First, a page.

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Uncertain R&D and the Porter Hypothesis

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  • Popp David

    () (Syracuse University)

Abstract

Ever since Michael Porter proposed that environmental regulations can improve competitiveness, much economic research has examined the potential for such outcomes. Attempts to model Porter hypothesis outcomes in a way consistent with neoclassical economics have focused on things such as strategic relationships between firms, moral hazard problems, and economies of scale. In this paper, I offer a simpler alternative. The results of any R&D project are uncertain. Calibrating a simple model of induced R&D with uncertainty so that the expected value of research is only positive with environmental policy, I find that between 8 and 24 percent of simulations result in cases where post-regulation profits are higher than pre-regulation profits. This result is consistent both with Porter finding specific cases with complete innovation offsets and with macro-level findings that environmental policy is not costless. I conclude by discussing the implication of these results for environmental policy and future research.

Suggested Citation

  • Popp David, 2005. "Uncertain R&D and the Porter Hypothesis," The B.E. Journal of Economic Analysis & Policy, De Gruyter, vol. 4(1), pages 1-16, June.
  • Handle: RePEc:bpj:bejeap:v:contributions.4:y:2005:i:1:n:6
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    Citations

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    Cited by:

    1. Sen, Suphi, 2015. "Corporate governance, environmental regulations, and technological change," European Economic Review, Elsevier, vol. 80(C), pages 36-61.
    2. repec:eee:respol:v:46:y:2017:i:5:p:939-955 is not listed on IDEAS
    3. Ben Kriechel & Thomas Ziesemer, 2009. "The environmental Porter hypothesis: theory, evidence, and a model of timing of adoption," Economics of Innovation and New Technology, Taylor & Francis Journals, vol. 18(3), pages 267-294.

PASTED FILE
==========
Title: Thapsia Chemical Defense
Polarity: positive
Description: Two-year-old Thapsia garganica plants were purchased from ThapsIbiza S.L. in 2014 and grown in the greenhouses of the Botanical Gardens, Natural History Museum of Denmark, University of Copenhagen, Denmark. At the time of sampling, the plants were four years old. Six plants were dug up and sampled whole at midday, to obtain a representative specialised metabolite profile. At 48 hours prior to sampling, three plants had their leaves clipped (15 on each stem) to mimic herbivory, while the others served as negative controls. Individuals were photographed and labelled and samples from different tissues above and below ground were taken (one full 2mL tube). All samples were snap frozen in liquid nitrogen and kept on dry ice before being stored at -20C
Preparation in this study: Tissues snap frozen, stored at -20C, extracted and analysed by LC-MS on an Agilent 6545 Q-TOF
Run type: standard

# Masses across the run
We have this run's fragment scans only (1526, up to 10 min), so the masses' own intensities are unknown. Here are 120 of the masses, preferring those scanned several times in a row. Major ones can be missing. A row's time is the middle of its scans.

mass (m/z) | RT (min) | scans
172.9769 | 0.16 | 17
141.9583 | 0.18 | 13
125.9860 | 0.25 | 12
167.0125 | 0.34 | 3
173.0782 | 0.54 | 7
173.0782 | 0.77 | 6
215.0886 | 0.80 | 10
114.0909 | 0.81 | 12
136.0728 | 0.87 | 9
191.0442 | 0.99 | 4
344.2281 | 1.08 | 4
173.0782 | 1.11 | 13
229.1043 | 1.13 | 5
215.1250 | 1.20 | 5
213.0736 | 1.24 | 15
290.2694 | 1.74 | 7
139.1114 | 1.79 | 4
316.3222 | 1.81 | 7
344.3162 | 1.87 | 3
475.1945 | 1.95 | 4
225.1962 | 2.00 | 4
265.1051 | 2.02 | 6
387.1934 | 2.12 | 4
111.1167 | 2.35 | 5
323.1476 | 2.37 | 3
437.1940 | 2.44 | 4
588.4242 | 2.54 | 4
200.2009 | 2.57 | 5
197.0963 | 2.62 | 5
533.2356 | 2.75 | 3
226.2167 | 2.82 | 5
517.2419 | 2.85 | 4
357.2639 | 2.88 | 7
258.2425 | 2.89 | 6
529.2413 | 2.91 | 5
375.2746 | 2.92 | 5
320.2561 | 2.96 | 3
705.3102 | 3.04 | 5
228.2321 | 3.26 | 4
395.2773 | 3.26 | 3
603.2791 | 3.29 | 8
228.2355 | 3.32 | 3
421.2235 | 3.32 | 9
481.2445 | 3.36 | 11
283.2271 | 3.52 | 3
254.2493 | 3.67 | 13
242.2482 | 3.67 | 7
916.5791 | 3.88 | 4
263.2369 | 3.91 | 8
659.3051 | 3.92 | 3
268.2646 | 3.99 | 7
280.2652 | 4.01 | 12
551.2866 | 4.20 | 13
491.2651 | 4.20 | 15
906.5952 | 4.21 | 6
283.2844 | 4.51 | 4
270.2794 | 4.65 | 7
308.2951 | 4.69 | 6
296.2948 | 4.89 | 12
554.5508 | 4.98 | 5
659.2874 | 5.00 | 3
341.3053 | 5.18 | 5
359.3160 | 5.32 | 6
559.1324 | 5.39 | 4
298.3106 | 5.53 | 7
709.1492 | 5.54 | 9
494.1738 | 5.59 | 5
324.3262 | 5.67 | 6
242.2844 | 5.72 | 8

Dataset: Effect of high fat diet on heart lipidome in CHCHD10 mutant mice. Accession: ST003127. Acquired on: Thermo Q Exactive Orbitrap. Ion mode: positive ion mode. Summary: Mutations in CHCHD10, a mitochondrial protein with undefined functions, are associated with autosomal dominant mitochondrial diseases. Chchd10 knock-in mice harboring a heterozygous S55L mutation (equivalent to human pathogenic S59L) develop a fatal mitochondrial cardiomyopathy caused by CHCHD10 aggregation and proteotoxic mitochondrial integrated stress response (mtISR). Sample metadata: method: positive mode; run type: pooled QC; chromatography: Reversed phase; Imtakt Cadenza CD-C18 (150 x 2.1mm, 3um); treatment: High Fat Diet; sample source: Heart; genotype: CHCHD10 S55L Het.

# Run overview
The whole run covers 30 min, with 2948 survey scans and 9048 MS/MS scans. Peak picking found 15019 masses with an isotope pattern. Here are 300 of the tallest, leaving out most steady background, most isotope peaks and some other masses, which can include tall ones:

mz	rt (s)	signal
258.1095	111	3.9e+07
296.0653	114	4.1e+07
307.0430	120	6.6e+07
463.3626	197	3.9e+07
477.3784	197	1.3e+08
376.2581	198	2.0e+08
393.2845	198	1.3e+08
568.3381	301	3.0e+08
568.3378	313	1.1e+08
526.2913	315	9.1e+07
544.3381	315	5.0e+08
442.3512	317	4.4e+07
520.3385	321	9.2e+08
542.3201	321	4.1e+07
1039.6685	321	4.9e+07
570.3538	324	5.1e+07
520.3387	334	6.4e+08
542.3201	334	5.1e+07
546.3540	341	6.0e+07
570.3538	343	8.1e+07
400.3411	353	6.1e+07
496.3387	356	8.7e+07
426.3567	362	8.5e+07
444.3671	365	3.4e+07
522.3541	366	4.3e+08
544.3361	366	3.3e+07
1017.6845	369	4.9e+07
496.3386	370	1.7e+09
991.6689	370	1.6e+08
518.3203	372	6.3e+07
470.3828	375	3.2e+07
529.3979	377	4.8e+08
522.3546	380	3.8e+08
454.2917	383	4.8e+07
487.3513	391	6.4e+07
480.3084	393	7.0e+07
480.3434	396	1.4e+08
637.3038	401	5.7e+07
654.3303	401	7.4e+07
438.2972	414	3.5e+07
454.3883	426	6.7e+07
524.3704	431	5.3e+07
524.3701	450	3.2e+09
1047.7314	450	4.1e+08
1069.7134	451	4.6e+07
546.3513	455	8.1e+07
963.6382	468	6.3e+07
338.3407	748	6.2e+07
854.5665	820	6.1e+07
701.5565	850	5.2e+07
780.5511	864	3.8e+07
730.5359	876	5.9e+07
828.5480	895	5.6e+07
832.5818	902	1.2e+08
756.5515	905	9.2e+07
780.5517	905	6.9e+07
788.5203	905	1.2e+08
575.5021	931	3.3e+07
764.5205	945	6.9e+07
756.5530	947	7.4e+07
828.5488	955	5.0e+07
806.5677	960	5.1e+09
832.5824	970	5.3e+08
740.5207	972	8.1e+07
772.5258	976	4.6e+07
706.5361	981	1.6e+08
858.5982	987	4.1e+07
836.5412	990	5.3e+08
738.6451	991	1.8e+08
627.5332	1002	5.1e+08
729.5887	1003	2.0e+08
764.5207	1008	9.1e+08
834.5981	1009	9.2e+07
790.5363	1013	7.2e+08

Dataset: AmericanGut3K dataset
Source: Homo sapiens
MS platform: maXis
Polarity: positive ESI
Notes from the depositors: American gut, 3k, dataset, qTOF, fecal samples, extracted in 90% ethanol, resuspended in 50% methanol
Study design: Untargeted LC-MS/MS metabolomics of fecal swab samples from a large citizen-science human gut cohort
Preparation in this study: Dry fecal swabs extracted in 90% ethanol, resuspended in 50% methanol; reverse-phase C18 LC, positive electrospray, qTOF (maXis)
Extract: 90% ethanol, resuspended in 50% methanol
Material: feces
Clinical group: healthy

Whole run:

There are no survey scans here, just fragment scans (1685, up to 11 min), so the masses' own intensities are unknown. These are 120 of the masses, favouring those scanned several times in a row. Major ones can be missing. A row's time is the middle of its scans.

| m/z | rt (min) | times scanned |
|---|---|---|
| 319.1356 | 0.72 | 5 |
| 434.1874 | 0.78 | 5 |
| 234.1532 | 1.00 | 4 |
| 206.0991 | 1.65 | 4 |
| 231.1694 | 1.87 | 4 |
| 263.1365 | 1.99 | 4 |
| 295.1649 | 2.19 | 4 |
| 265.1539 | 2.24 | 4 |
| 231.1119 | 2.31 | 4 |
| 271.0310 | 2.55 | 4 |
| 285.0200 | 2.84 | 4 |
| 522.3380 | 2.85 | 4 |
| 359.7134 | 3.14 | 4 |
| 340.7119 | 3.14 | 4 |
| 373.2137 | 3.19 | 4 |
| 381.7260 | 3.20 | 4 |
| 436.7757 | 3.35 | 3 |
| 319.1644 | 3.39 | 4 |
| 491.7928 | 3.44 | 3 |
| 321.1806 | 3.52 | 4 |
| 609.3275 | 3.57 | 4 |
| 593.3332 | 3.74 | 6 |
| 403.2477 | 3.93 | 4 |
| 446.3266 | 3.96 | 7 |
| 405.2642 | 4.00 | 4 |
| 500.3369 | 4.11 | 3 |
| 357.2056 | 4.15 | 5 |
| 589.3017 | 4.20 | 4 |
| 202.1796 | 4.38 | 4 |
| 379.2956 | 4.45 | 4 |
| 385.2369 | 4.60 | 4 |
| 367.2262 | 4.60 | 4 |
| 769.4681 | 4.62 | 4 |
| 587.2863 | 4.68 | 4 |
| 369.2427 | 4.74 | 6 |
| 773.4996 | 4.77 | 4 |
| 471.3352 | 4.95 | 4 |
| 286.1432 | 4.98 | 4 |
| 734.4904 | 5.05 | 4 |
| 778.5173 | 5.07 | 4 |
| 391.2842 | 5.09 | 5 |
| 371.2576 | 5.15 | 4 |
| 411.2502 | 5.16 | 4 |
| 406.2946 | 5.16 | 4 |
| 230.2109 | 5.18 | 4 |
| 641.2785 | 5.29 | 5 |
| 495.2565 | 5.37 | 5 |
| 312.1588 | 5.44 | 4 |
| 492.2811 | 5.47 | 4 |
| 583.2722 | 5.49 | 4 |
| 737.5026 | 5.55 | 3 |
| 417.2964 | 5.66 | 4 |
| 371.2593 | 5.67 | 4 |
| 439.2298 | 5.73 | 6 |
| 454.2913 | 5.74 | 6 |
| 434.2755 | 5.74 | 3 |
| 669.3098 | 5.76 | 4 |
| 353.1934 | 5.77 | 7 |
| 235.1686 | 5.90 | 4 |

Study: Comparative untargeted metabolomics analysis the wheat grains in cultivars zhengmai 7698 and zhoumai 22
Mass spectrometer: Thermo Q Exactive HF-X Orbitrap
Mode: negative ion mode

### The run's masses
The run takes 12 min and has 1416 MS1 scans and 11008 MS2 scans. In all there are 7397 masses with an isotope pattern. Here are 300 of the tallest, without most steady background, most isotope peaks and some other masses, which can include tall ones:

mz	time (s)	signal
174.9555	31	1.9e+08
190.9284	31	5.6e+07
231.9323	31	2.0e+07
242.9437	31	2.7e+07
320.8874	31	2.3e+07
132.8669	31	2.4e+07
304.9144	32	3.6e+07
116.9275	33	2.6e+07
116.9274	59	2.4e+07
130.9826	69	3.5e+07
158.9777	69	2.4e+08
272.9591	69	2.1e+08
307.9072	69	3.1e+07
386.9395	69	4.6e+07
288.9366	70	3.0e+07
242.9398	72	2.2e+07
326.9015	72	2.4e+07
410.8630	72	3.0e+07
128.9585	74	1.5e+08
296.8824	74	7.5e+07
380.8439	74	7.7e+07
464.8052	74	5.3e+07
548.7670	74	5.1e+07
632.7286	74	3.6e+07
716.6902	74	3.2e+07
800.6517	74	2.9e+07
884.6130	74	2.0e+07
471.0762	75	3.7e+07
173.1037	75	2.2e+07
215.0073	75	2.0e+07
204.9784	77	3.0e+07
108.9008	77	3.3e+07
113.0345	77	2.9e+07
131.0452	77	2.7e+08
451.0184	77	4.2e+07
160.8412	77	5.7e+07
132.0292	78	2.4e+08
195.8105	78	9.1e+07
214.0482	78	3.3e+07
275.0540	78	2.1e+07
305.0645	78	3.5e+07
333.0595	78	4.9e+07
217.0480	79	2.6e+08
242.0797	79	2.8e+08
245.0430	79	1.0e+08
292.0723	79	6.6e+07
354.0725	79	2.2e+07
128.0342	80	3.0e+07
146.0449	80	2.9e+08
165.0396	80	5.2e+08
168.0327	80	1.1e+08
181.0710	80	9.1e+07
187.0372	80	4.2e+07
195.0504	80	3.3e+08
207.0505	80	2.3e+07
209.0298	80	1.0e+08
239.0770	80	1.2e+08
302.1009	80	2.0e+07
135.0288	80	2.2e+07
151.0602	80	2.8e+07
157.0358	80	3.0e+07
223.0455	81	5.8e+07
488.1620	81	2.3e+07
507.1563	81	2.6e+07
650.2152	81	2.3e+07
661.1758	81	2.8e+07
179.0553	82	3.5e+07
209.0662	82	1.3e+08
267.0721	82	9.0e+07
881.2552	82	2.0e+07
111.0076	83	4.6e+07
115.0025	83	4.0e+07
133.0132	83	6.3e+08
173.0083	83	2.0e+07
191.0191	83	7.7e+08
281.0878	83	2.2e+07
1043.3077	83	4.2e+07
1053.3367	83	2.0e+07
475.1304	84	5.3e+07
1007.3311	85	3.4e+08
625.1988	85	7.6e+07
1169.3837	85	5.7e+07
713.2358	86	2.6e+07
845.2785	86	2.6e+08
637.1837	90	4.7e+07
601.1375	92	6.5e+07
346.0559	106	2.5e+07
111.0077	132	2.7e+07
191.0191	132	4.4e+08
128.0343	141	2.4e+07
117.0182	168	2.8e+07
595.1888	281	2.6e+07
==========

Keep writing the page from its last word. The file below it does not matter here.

4. Stefan Ambec & Mark A. Cohen & Stewart Elgie & Paul Lanoie, 2013. "The Porter Hypothesis at 20: Can Environmental Regulation Enhance Innovation and Competitiveness?," Review of Environmental Economics and Policy, Association of Environmental and Resource Economists, vol. 7(1), pages 2-22, January.
    5. André, Francisco J., 2015. "Strategic Effects and the Porter Hypothesis," MPRA Paper 62237, University Library of Munich, Germany.
    6. Spyros Arvanitis & Michael Peneder & Christian Rammer & Tobias Stucki & Martin Wörter, 2016. "Competitiveness and ecological impacts of green energy technologies: firm-level evidence for the DACH region," KOF Working papers 16-420, KOF Swiss Economic Institute, ETH Zurich.
    7. Apergis, Nicholas & Eleftheriou, Sofia & Payne, James E., 2013. "The relationship between international financial reporting standards, carbon emissions, and R&D expenditures: Evidence from European manufacturing firms," Ecological Economics, Elsevier, vol. 88(C), pages 57-66.
    8. Richard A. Hunt & Bret R. Fund, 2016. "Intergenerational Fairness and the Crowding Out Effects of Well-Intended Environmental Policies," Journal of Management Studies, Wiley Blackwell, vol. 53(5), pages 878-910, July.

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